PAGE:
Lastly I would say that green has gained some agency in recent years. Historically playing the archetype was rarely more than a case of curving and turning sideways. Sometimes you had to consider Wraths and sometimes you have to work out the correct attack but it was linear and low option density. Now we have not just card quality but also things like MDFCs, modal cards, Ranger Class, and just a lot more ways to use your cards. A number of good green cards have mana sinks on them as green likes such things. Mana sinks don't just give you an option in the late game when everything else has run out, they also give you options in the midgame too. Options don't have to be more powerful uses of mana to be situationally more powerful things to do. Animating a manland so as to kill of a planeswalker is going to generally be superior to playing something out from your hand for example. Green tends to have more of these low power options and so more often finds itself in a position where using them is the best line even in the midgame. Gaining agency is huge, it makes you far less of a whipping boy to control players and is makes games way more interesting and involved. You feel like you won the game rather than the deck and good RNG winning the game.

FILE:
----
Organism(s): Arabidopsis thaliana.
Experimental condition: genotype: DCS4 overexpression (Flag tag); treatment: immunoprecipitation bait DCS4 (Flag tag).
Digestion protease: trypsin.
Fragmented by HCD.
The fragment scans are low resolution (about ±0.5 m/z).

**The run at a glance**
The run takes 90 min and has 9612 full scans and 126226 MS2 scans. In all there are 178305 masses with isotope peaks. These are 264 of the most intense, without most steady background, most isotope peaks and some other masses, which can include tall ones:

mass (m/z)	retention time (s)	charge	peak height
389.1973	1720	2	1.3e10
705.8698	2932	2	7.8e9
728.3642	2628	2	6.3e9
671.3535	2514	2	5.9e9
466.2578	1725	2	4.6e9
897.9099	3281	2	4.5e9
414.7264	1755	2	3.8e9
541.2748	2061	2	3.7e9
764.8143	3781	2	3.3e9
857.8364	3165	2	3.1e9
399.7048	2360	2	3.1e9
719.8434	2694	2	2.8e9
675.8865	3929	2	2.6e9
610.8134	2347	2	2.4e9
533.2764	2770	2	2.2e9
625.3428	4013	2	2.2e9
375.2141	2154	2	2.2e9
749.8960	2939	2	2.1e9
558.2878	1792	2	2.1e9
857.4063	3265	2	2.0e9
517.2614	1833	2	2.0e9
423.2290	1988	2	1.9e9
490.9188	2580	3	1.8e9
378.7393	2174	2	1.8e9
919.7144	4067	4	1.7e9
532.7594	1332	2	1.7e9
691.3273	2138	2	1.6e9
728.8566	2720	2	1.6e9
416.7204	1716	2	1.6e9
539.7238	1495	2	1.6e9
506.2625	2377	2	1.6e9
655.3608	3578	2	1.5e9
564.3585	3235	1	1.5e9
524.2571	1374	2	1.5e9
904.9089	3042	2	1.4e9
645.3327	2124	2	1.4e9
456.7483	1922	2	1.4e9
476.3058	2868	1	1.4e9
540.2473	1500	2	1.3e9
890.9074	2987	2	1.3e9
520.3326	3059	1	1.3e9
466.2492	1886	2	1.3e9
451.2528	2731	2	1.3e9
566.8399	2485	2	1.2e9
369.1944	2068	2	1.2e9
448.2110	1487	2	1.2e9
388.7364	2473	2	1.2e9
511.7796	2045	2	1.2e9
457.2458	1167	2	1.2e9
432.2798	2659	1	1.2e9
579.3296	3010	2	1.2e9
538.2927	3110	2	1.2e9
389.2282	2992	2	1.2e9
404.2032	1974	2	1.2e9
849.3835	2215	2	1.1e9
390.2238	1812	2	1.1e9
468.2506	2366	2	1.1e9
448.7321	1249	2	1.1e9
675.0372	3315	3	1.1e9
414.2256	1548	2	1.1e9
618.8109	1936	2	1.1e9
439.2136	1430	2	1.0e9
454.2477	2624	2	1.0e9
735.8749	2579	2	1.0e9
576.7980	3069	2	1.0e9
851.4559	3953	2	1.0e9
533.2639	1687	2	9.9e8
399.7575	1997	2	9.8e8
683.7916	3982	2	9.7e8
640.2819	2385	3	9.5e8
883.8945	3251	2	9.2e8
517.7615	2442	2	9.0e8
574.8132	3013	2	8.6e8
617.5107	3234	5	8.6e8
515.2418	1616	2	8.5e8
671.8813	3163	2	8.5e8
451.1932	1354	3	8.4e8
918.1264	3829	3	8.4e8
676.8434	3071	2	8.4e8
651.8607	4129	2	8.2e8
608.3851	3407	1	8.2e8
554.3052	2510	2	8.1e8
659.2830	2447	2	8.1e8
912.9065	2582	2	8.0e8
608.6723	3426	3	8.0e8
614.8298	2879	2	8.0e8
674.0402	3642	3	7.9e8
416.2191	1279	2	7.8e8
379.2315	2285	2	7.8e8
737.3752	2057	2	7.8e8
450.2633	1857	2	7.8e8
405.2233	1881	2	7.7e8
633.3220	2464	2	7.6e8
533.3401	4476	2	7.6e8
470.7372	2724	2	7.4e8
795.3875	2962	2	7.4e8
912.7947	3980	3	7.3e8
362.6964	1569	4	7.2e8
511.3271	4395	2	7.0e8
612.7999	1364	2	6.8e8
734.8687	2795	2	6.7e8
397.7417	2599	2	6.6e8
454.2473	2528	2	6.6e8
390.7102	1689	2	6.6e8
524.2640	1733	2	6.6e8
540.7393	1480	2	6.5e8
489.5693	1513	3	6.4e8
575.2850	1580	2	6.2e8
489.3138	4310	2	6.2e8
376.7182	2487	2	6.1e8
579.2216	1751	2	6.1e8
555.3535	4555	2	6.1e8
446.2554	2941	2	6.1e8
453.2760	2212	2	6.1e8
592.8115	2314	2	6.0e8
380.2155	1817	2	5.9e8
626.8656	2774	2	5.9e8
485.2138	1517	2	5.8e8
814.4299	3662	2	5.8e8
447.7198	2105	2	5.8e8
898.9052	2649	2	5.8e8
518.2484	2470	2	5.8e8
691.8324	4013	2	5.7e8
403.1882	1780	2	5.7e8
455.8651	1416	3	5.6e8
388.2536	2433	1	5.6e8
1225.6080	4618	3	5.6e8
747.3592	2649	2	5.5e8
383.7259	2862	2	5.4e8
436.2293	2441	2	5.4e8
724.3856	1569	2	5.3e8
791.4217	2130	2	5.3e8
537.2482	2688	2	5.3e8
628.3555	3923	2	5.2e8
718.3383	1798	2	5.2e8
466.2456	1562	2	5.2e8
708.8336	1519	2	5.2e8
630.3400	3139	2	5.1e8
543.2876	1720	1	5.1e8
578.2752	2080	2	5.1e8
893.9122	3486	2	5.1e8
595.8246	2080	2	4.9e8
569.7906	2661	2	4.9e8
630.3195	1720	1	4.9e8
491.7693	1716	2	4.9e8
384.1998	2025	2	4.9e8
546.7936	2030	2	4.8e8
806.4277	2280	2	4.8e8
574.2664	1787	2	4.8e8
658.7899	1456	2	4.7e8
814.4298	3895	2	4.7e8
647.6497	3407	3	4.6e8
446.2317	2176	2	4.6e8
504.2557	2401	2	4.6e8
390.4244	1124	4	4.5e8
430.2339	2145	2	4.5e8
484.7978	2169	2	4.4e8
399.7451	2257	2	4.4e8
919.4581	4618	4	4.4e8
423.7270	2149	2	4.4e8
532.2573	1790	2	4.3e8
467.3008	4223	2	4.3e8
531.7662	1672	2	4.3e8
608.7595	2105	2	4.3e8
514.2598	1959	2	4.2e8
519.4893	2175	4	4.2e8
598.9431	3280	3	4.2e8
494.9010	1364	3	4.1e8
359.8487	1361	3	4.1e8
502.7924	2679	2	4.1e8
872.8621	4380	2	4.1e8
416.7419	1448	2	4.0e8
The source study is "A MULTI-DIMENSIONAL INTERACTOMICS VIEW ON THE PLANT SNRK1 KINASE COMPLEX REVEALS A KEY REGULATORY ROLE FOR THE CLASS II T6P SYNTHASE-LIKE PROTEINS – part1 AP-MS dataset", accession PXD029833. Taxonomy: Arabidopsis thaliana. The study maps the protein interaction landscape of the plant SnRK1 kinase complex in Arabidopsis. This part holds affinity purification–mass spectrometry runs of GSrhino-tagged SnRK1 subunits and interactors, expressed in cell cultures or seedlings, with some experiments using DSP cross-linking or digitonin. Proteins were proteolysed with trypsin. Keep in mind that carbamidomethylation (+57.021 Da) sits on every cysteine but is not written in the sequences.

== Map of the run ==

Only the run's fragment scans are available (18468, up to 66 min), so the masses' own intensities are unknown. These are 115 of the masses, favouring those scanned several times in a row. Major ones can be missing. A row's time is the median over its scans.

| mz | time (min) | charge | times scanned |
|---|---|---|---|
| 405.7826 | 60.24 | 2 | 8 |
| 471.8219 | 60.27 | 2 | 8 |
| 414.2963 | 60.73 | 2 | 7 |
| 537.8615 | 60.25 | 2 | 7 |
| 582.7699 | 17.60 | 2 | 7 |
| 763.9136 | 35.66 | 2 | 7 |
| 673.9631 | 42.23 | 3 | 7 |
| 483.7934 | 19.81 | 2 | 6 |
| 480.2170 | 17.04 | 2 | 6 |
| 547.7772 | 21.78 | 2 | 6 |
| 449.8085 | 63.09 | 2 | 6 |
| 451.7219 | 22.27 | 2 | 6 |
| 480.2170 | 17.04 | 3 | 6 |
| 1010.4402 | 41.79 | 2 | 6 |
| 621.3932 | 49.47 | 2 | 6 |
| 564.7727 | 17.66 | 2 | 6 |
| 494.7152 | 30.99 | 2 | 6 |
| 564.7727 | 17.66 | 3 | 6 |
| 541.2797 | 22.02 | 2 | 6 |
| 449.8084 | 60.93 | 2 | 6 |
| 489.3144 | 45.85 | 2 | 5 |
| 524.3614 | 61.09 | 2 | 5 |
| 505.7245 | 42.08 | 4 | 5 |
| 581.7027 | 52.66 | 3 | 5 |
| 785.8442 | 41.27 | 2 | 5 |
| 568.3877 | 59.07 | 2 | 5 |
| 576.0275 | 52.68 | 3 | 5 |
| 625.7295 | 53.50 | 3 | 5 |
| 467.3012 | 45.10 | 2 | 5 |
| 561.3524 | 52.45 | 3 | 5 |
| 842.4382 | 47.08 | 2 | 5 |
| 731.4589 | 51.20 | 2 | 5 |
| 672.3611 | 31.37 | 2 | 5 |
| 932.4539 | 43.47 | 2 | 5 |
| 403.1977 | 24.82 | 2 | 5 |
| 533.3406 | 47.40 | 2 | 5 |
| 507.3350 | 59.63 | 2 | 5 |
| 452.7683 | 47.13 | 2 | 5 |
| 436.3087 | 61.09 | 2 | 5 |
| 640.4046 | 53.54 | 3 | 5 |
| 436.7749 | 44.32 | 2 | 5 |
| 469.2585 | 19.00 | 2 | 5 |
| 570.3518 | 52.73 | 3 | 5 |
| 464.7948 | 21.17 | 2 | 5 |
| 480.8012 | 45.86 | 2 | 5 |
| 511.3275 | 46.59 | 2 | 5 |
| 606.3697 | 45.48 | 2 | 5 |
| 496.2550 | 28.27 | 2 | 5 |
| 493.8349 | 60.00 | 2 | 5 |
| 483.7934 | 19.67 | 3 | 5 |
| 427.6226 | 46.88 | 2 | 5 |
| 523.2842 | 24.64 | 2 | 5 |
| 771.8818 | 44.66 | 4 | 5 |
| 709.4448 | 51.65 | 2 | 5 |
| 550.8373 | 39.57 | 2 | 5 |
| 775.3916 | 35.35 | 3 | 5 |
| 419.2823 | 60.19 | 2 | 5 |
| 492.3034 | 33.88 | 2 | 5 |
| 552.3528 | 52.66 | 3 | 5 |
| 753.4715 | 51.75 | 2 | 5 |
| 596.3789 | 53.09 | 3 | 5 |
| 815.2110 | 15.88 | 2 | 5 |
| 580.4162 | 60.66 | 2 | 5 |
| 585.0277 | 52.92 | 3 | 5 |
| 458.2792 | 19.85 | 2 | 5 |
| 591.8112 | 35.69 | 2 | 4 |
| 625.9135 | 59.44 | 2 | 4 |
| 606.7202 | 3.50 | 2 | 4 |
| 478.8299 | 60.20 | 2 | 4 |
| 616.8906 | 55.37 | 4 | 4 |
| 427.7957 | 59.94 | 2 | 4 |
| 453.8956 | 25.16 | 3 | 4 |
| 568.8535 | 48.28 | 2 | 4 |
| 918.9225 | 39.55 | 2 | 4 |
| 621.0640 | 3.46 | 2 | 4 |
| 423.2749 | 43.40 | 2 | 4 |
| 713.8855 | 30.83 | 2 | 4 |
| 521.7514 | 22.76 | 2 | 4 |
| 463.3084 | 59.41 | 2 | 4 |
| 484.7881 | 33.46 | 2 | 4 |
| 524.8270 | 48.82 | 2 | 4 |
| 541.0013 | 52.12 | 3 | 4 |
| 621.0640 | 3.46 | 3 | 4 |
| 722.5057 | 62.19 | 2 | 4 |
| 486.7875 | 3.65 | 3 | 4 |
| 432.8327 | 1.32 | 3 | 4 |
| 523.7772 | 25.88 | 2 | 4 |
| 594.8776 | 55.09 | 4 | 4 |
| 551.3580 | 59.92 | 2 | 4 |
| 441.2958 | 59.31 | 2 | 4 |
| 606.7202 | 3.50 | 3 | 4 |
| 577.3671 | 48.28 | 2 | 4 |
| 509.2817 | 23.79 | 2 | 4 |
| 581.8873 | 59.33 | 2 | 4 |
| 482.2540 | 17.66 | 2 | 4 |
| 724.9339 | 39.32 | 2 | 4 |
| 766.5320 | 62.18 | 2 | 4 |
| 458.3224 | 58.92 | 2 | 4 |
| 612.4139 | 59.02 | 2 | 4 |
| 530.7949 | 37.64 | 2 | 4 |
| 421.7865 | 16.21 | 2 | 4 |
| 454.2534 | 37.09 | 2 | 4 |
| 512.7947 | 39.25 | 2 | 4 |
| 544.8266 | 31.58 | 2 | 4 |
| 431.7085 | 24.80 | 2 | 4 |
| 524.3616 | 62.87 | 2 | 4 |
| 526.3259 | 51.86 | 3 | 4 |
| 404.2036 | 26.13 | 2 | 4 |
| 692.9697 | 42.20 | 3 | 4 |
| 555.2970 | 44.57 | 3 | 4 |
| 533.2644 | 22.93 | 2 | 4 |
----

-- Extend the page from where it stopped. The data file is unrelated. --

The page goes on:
Combat Tricks have gotten better recently too with Snakeskin Veil, Blossoming Defence, Wild Shape, Inscription of Abundance, and Vastwood Fortifications all being new and all being comfortably top ten cube combat tricks. They are cheap, often useful in multiple ways, often as a trick or as protection, or they are useful in an ongoing way such as a lasting buff. Mutagenic Growth remains my top pick combat trick but by far and away the best thing it does is save your mana dorks from getting Shocked it seems. Much as I quite like running a combat trick in my aggro green decks they really don't need them. You certainly don't want loads of them. They are great now and again but often sit about making you wish they were a land or proactive play. The best thing they do is put the fear into your opponent. Combat tricks will reduce the consistency of your deck and are a bit of a high roll card. I will only be playing them when my deck is so well tuned that I can afford to run them or such a train wreck that I need more playables and/or that ability to get lucky and have more than my fair share of high roll moments.